Most authors are inspired by an event in their lives or by something they’ve read about in a newspaper. In my case, it was personal. I had a heartrending experience that I never forgot. I was a substitute teacher for an elementary school. I had subbed for this one class before, but this day was different. This day something was definitely wrong and I was not sure what it was. As I moved toward the back of the room, I noticed a desk that was hidden behind a bookshelf. I peered around the corner and saw an eight-year-old girl resting her head against her arms.
I was surprised. Why was this student separated from the rest of the children? Why was she hidden behind this bookshelf… alone? One of the students volunteered, “She has to sit there because she’s a trouble-maker and doesn’t do her schoolwork and fights with the boys at recess.”
She was a slender and pretty young girl. After excusing the children, I talked to her. It took quite a while to soften her angry eyes and her rebellious attitude. But after a time, I had the young girl smiling. I moved her desk beside my own so she could be near me. As the day wore on, I spent much time with this young girl, helping her, talking to her, having her pass out papers to the students, and sat beside her during a music class. By the end of the day, I had grown to love this young student and my heart went out to her. She had been abused by her peers and was misunderstood, simply because a teacher had labeled her as a troublemaker. No one seemed to befriend her or show they cared.
At the end of the day, I was supposed to write a note about the young girl’s behavior so she could give it to her parents. After the class was empty, I packed up and walked out the door. To my surprise, the mother walked up to me with the note and asked, “Did you write this?” After acknowledging that I had, the young mother’s eyes welled up with tears as she said, “Her teacher has never written anything positive about my daughter. I want to thank you very much. This means a lot to me.”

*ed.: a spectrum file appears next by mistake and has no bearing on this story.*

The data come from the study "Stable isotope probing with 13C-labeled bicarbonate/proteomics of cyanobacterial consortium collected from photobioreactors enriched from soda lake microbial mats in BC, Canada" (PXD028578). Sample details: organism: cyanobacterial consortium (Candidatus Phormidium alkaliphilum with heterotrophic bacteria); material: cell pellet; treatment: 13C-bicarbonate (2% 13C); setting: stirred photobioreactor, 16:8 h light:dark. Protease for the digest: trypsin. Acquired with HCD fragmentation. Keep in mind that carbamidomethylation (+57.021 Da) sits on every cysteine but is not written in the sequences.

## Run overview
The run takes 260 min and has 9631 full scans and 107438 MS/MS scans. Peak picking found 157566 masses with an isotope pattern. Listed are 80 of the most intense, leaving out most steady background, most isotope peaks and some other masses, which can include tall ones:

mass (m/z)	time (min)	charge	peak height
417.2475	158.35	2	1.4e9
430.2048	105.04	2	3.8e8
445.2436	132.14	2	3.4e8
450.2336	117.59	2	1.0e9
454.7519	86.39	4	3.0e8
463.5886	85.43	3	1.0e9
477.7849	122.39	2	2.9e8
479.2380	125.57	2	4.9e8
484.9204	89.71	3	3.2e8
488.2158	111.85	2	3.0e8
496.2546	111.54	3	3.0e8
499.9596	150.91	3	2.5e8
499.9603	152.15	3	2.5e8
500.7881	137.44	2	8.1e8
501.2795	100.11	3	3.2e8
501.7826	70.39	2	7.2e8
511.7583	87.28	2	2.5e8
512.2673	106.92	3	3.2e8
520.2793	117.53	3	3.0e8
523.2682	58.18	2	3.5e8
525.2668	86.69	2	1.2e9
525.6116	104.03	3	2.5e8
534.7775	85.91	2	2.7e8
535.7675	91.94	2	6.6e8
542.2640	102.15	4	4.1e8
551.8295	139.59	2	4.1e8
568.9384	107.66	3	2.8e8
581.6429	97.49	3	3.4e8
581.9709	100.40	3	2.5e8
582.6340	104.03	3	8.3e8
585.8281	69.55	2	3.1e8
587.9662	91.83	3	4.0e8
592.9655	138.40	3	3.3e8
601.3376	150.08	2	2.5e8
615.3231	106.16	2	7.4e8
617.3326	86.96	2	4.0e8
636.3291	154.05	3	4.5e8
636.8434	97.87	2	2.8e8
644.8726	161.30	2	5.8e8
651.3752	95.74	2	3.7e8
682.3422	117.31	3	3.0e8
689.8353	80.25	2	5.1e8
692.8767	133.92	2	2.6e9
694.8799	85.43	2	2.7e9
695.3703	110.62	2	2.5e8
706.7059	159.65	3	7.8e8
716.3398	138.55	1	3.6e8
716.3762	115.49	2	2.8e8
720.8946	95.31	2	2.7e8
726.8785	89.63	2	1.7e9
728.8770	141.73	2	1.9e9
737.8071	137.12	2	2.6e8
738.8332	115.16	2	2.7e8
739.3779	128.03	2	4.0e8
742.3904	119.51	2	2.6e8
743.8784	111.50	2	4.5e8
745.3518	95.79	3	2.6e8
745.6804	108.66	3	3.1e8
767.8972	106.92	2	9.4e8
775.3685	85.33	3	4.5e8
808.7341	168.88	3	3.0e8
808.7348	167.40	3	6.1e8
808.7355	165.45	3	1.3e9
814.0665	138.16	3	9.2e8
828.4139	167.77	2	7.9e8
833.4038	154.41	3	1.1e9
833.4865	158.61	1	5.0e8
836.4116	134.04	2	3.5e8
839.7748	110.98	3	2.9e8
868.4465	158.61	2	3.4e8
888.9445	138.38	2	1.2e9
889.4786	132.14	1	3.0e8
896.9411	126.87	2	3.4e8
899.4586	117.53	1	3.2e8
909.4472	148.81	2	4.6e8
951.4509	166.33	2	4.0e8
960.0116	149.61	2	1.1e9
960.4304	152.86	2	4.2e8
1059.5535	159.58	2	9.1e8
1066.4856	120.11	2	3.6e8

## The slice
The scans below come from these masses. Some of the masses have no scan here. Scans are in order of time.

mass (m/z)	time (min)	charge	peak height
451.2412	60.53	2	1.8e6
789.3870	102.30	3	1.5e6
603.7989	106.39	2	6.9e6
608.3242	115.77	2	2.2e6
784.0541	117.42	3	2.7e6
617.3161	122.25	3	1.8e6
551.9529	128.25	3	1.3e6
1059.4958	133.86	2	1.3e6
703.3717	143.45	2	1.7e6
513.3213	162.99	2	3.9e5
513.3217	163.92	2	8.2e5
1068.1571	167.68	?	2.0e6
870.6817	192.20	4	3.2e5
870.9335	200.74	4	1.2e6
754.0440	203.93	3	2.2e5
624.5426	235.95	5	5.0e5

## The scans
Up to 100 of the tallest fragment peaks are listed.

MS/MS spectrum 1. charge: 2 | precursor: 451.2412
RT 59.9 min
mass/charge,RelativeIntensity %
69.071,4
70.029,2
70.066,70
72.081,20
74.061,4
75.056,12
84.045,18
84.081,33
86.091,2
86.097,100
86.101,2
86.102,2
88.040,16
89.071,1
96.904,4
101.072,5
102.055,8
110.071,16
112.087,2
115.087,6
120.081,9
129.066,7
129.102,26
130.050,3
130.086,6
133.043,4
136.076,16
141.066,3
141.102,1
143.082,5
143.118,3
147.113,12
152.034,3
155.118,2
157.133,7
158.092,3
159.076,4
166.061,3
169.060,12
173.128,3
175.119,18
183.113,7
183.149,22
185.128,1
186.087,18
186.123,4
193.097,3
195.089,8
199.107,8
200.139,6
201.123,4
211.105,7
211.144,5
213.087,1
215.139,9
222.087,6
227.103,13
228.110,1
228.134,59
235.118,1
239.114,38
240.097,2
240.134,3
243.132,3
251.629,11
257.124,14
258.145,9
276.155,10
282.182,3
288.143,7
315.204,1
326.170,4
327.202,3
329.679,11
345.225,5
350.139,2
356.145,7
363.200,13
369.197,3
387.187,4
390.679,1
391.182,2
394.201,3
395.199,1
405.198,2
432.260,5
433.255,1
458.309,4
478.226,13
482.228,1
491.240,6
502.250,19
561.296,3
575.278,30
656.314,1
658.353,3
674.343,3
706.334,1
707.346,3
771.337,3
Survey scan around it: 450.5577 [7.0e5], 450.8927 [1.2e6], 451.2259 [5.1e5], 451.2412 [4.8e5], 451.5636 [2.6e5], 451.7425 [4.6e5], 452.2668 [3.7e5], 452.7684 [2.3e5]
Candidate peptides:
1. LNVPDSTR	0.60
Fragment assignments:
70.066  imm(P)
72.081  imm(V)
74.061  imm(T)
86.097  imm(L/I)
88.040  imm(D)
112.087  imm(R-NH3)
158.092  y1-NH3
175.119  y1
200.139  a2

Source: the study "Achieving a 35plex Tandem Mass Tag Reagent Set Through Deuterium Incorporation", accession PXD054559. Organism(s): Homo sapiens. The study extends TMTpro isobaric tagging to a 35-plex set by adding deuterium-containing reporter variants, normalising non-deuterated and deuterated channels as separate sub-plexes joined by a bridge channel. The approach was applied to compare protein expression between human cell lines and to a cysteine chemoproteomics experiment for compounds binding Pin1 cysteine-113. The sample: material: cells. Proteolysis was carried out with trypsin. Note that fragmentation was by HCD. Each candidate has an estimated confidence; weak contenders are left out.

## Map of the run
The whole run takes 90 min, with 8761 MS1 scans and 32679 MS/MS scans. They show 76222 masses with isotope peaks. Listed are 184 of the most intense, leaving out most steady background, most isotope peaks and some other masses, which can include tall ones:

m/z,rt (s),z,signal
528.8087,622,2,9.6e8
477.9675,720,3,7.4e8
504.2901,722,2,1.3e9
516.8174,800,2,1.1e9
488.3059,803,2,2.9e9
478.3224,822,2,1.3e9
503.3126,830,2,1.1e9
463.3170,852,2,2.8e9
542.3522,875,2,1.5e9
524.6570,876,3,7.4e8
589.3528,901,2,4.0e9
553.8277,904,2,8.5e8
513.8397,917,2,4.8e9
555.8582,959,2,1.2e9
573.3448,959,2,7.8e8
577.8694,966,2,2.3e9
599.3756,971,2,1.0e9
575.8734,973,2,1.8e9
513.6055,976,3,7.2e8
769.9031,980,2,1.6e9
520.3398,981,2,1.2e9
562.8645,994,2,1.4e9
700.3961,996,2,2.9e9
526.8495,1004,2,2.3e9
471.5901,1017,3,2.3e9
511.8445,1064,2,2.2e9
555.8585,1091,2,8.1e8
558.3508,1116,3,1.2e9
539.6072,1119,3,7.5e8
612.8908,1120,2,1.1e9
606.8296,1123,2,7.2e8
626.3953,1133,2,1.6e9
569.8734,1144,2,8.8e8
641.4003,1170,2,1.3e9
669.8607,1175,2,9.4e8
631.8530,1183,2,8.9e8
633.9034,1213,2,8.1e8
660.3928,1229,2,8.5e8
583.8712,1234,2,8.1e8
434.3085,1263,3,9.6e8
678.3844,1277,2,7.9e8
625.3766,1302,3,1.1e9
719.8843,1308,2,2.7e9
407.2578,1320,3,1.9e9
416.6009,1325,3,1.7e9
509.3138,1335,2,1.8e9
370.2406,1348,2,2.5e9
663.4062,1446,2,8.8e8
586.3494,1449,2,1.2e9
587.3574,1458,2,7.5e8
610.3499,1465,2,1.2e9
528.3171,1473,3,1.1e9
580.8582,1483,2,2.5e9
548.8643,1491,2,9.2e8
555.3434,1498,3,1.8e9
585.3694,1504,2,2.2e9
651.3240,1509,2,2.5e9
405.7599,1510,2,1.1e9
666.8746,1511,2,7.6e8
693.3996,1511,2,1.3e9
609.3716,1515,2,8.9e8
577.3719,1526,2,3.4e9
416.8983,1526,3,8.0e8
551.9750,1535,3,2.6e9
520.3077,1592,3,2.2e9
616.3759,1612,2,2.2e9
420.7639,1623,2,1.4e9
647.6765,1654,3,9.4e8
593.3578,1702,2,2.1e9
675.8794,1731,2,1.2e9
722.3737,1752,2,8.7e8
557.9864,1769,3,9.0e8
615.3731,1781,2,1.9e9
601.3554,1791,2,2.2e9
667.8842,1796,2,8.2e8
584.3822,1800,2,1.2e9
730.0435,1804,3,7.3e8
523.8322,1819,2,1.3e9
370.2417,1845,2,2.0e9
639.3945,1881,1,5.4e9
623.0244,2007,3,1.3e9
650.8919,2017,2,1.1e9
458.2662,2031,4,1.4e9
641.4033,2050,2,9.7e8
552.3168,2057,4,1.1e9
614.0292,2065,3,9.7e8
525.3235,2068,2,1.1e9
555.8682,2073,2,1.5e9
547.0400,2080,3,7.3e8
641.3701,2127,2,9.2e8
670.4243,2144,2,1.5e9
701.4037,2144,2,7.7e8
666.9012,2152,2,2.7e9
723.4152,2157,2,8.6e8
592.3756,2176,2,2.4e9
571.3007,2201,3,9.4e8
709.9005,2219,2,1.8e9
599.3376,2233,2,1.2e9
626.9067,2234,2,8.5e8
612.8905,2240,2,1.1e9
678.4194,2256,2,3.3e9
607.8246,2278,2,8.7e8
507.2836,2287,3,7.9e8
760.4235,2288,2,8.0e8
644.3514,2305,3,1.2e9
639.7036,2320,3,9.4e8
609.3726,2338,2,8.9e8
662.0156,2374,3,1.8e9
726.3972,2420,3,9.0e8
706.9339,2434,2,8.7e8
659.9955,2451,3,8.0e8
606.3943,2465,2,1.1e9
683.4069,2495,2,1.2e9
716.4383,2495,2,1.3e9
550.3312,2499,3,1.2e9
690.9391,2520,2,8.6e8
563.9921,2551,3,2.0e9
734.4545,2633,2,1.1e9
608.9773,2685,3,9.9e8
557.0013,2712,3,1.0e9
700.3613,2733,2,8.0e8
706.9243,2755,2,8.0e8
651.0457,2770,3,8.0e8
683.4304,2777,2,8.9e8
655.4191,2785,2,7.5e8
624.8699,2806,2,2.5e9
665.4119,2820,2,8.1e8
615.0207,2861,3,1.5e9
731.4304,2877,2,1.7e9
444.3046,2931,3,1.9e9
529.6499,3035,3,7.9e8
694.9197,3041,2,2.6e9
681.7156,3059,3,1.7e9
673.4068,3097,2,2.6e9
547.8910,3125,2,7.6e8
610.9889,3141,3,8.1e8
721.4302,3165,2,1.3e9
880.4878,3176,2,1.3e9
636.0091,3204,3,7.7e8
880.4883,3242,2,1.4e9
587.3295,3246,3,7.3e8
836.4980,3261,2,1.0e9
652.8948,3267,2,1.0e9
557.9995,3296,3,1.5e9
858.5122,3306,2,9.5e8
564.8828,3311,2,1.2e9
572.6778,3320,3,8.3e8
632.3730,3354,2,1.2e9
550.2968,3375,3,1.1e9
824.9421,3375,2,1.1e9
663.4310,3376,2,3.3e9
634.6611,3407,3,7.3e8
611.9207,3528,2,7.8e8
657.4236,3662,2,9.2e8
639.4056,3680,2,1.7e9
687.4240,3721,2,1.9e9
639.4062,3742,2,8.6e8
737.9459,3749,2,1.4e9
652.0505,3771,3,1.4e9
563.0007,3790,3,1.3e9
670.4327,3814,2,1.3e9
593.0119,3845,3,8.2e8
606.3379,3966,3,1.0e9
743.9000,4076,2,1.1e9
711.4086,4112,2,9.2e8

As a mother and substitute teacher, I am not perfect by any means and I have days of impatience just like everyone else, blurting out something in frustration. A teacher’s job is a difficult one and I know it. I appreciate what teachers do to educate our youth, but many times we have to remind ourselves that when we do blurt out something unkind, then we must humble ourselves and ask forgiveness. Children tend to forgive so easily.
This experience affected me quite a bit and I never forgot it. I remember when my own eight year old daughter was labeled as a troublemaker, simply because she was an active child. Her teacher didn’t know how to cope with a lively child and had given her a negative label. This broke my heart and I didn’t know what to say or do. I realized that her self-esteem was being hurt. The following year, my daughter’s new teacher was an elderly woman who adored my little girl. She said that she realized my daughter had a tough time sitting still, so she allowed her to stand at her desk as she did her work. Because of the love of a teacher, my daughter wanted to try harder. This sweet elderly teacher helped to boost my little girl’s self-esteem.
Why do teachers have to give negative labels to children? It tears them down and degrades them in front of their peers. My husband told me about a young classmate of his, whom the teacher had labeled “dummy,” simply because he was slow. The students soon picked up on it and the boy lived with this label until he left school. How would he have turned out if the teacher had labeled him something positive? What if he was labeled as “one who really tries,” “one who can create with his hands,” or “one who is kind to others?”
I soon realized that negative labeling was something that had been going on for years. A few months later, I sat down and wrote a historical romance novel, “Melinda and the Wild West: A Family Saga in Bear Lake, Idaho.” This story is about a teacher who helps a rebellious student, but it’s a rugged rancher who challenges Melinda with the one thing for which she was least prepared—love. I always try to uplift and entertain in each of my books. This historical romance series is for teens and adults.